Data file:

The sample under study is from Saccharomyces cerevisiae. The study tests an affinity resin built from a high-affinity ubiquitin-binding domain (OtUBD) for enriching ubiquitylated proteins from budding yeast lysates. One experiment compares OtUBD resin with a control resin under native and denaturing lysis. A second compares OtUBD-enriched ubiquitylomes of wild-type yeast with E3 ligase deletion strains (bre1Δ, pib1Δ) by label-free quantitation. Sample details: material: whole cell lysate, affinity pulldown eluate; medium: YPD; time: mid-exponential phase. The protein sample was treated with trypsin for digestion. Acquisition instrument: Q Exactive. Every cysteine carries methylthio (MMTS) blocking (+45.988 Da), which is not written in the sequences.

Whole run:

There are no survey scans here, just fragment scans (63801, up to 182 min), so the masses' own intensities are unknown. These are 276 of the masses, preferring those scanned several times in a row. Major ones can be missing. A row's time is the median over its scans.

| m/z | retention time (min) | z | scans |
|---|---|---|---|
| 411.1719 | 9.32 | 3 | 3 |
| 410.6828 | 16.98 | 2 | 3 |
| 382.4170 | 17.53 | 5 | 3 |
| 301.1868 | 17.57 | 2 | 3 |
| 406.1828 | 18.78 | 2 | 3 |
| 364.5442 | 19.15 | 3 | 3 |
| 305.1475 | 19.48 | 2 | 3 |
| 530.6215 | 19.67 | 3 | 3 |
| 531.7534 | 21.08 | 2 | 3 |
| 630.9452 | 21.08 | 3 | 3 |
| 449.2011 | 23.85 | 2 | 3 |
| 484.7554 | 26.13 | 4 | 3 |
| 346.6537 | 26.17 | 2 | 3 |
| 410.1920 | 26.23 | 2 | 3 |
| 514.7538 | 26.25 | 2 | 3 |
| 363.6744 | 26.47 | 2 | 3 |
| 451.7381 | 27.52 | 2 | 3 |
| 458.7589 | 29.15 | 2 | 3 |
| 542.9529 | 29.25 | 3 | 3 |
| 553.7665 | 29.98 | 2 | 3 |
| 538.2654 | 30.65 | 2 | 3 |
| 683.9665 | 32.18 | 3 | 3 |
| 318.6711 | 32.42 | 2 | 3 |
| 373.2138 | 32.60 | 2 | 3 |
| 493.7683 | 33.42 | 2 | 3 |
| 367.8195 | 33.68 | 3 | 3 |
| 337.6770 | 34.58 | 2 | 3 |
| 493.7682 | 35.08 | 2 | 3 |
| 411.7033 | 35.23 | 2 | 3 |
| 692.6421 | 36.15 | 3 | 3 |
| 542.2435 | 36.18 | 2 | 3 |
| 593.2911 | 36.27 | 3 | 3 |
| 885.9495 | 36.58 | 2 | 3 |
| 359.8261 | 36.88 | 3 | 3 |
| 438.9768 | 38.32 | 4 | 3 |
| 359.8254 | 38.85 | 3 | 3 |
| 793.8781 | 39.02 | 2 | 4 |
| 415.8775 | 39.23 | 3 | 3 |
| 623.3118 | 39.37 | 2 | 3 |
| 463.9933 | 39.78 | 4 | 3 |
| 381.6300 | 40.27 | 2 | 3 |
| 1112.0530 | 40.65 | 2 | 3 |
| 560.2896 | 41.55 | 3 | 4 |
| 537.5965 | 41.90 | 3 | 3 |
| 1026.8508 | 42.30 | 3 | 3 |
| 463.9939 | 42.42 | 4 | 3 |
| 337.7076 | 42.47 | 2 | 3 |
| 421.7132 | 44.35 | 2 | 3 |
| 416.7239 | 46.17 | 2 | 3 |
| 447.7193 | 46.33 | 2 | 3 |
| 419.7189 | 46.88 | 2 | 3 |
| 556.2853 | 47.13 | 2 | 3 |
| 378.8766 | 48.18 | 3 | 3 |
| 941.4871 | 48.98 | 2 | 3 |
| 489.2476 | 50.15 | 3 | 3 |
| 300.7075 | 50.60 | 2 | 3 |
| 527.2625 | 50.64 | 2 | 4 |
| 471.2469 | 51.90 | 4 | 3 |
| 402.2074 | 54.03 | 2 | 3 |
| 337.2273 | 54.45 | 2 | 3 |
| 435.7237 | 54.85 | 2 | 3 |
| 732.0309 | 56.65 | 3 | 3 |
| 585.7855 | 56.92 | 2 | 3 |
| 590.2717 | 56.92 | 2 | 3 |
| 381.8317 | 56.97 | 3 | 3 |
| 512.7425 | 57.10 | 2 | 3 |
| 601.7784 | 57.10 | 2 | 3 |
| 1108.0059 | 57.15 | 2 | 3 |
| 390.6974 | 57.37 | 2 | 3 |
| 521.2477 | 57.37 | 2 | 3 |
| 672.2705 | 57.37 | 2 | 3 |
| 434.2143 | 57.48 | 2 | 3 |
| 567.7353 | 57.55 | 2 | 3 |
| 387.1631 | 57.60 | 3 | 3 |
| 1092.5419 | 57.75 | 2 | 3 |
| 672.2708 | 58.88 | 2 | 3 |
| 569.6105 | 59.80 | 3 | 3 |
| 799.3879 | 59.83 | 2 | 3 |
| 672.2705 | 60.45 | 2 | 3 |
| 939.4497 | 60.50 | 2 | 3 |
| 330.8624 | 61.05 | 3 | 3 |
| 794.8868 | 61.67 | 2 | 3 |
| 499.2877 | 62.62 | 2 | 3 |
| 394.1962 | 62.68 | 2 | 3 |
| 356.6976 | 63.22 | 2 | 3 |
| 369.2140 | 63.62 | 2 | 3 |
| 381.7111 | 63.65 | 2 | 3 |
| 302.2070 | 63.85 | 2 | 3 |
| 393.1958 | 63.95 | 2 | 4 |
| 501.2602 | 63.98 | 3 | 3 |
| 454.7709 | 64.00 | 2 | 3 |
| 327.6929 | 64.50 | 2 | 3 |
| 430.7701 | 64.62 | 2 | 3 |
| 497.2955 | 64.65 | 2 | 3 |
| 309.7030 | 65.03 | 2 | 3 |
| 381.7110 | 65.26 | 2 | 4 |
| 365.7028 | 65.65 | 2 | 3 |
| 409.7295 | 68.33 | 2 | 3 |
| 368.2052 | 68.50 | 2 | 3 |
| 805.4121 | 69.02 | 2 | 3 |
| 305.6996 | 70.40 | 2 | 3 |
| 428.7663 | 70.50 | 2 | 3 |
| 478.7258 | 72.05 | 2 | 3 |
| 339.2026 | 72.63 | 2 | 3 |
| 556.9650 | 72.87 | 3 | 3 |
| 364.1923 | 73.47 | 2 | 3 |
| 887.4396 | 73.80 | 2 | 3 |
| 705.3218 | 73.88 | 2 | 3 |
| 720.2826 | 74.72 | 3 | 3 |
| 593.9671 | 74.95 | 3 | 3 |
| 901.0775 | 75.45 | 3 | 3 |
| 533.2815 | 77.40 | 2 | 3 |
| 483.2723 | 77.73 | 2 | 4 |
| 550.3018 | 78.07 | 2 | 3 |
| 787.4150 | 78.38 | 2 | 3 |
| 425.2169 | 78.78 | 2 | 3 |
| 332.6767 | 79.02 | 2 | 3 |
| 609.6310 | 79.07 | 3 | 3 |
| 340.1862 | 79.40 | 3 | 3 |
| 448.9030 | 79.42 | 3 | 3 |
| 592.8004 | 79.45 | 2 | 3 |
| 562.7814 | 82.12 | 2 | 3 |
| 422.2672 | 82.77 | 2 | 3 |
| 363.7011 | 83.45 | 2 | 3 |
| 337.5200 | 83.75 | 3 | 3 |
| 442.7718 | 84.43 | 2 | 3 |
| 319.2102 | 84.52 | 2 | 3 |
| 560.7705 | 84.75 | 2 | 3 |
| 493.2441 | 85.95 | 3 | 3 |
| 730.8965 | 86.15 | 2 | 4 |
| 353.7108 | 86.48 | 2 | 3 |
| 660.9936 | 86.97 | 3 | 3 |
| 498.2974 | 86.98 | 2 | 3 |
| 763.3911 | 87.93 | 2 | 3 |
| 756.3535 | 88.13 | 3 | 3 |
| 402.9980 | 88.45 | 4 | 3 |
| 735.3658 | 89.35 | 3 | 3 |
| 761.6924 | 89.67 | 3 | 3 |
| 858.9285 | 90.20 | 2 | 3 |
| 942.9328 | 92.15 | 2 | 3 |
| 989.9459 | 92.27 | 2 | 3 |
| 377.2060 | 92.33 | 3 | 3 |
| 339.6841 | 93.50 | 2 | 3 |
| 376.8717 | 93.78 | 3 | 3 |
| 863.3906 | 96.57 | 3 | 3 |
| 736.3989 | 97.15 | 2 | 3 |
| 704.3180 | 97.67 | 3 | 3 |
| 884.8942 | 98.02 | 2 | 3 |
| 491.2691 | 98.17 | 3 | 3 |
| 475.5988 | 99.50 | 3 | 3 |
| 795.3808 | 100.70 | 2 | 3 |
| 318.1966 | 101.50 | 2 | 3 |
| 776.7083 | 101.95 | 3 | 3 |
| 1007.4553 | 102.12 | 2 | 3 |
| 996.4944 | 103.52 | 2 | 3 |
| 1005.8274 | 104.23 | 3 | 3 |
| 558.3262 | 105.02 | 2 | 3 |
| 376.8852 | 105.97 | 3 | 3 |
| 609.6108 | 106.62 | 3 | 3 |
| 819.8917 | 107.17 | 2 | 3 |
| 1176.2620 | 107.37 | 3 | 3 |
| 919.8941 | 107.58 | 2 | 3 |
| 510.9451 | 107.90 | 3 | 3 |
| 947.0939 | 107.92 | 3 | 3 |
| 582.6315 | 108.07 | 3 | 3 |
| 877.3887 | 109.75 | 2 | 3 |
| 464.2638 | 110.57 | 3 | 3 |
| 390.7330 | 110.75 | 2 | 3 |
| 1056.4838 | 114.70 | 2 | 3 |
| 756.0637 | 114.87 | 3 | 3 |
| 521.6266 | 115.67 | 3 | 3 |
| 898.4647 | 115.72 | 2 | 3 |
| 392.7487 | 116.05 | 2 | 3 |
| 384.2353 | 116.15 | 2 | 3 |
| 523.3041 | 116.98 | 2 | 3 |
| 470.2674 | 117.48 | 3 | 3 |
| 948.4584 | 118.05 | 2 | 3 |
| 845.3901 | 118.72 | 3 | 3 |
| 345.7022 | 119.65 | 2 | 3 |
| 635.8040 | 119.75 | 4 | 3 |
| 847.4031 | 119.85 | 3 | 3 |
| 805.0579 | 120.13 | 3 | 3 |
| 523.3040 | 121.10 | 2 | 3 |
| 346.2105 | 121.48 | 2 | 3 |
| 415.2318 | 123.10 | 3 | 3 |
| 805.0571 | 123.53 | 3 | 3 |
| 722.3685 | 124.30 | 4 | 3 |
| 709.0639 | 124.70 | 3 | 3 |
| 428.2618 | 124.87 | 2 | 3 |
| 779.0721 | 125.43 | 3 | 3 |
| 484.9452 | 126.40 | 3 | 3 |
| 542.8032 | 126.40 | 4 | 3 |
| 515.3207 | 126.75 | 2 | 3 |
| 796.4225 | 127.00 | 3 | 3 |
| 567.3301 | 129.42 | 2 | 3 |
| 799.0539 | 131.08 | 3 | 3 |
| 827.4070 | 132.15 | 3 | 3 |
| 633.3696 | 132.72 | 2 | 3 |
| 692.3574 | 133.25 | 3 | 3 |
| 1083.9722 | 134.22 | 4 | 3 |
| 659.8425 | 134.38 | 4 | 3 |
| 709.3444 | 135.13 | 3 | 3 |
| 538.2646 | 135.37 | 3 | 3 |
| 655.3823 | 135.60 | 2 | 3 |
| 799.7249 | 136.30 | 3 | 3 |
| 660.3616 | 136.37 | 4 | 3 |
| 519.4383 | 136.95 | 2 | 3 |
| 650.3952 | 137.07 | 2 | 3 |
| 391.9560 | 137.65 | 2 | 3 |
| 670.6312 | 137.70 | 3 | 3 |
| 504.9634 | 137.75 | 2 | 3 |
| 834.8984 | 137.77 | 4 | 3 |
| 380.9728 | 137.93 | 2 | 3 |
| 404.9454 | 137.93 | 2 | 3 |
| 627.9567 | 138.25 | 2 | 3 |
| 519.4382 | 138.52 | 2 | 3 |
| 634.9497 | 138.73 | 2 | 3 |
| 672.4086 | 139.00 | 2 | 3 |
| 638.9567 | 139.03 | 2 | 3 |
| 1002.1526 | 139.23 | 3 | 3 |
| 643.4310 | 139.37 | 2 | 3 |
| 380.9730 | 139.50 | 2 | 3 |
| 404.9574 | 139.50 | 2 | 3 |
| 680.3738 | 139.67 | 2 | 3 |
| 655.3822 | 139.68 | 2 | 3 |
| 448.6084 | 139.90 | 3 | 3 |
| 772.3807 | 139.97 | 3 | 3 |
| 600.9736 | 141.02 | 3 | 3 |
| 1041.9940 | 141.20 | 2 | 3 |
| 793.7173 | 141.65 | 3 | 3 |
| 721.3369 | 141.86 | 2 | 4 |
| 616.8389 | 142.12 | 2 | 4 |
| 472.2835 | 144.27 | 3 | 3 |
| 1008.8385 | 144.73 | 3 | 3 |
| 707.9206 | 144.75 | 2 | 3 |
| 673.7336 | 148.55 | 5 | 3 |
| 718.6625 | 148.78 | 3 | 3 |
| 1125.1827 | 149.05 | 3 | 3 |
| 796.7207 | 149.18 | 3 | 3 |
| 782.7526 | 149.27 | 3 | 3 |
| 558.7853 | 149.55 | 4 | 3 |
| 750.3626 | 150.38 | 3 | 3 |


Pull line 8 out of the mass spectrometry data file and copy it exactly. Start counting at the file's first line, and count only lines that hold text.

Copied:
| 382.4170 | 17.53 | 5 | 3 |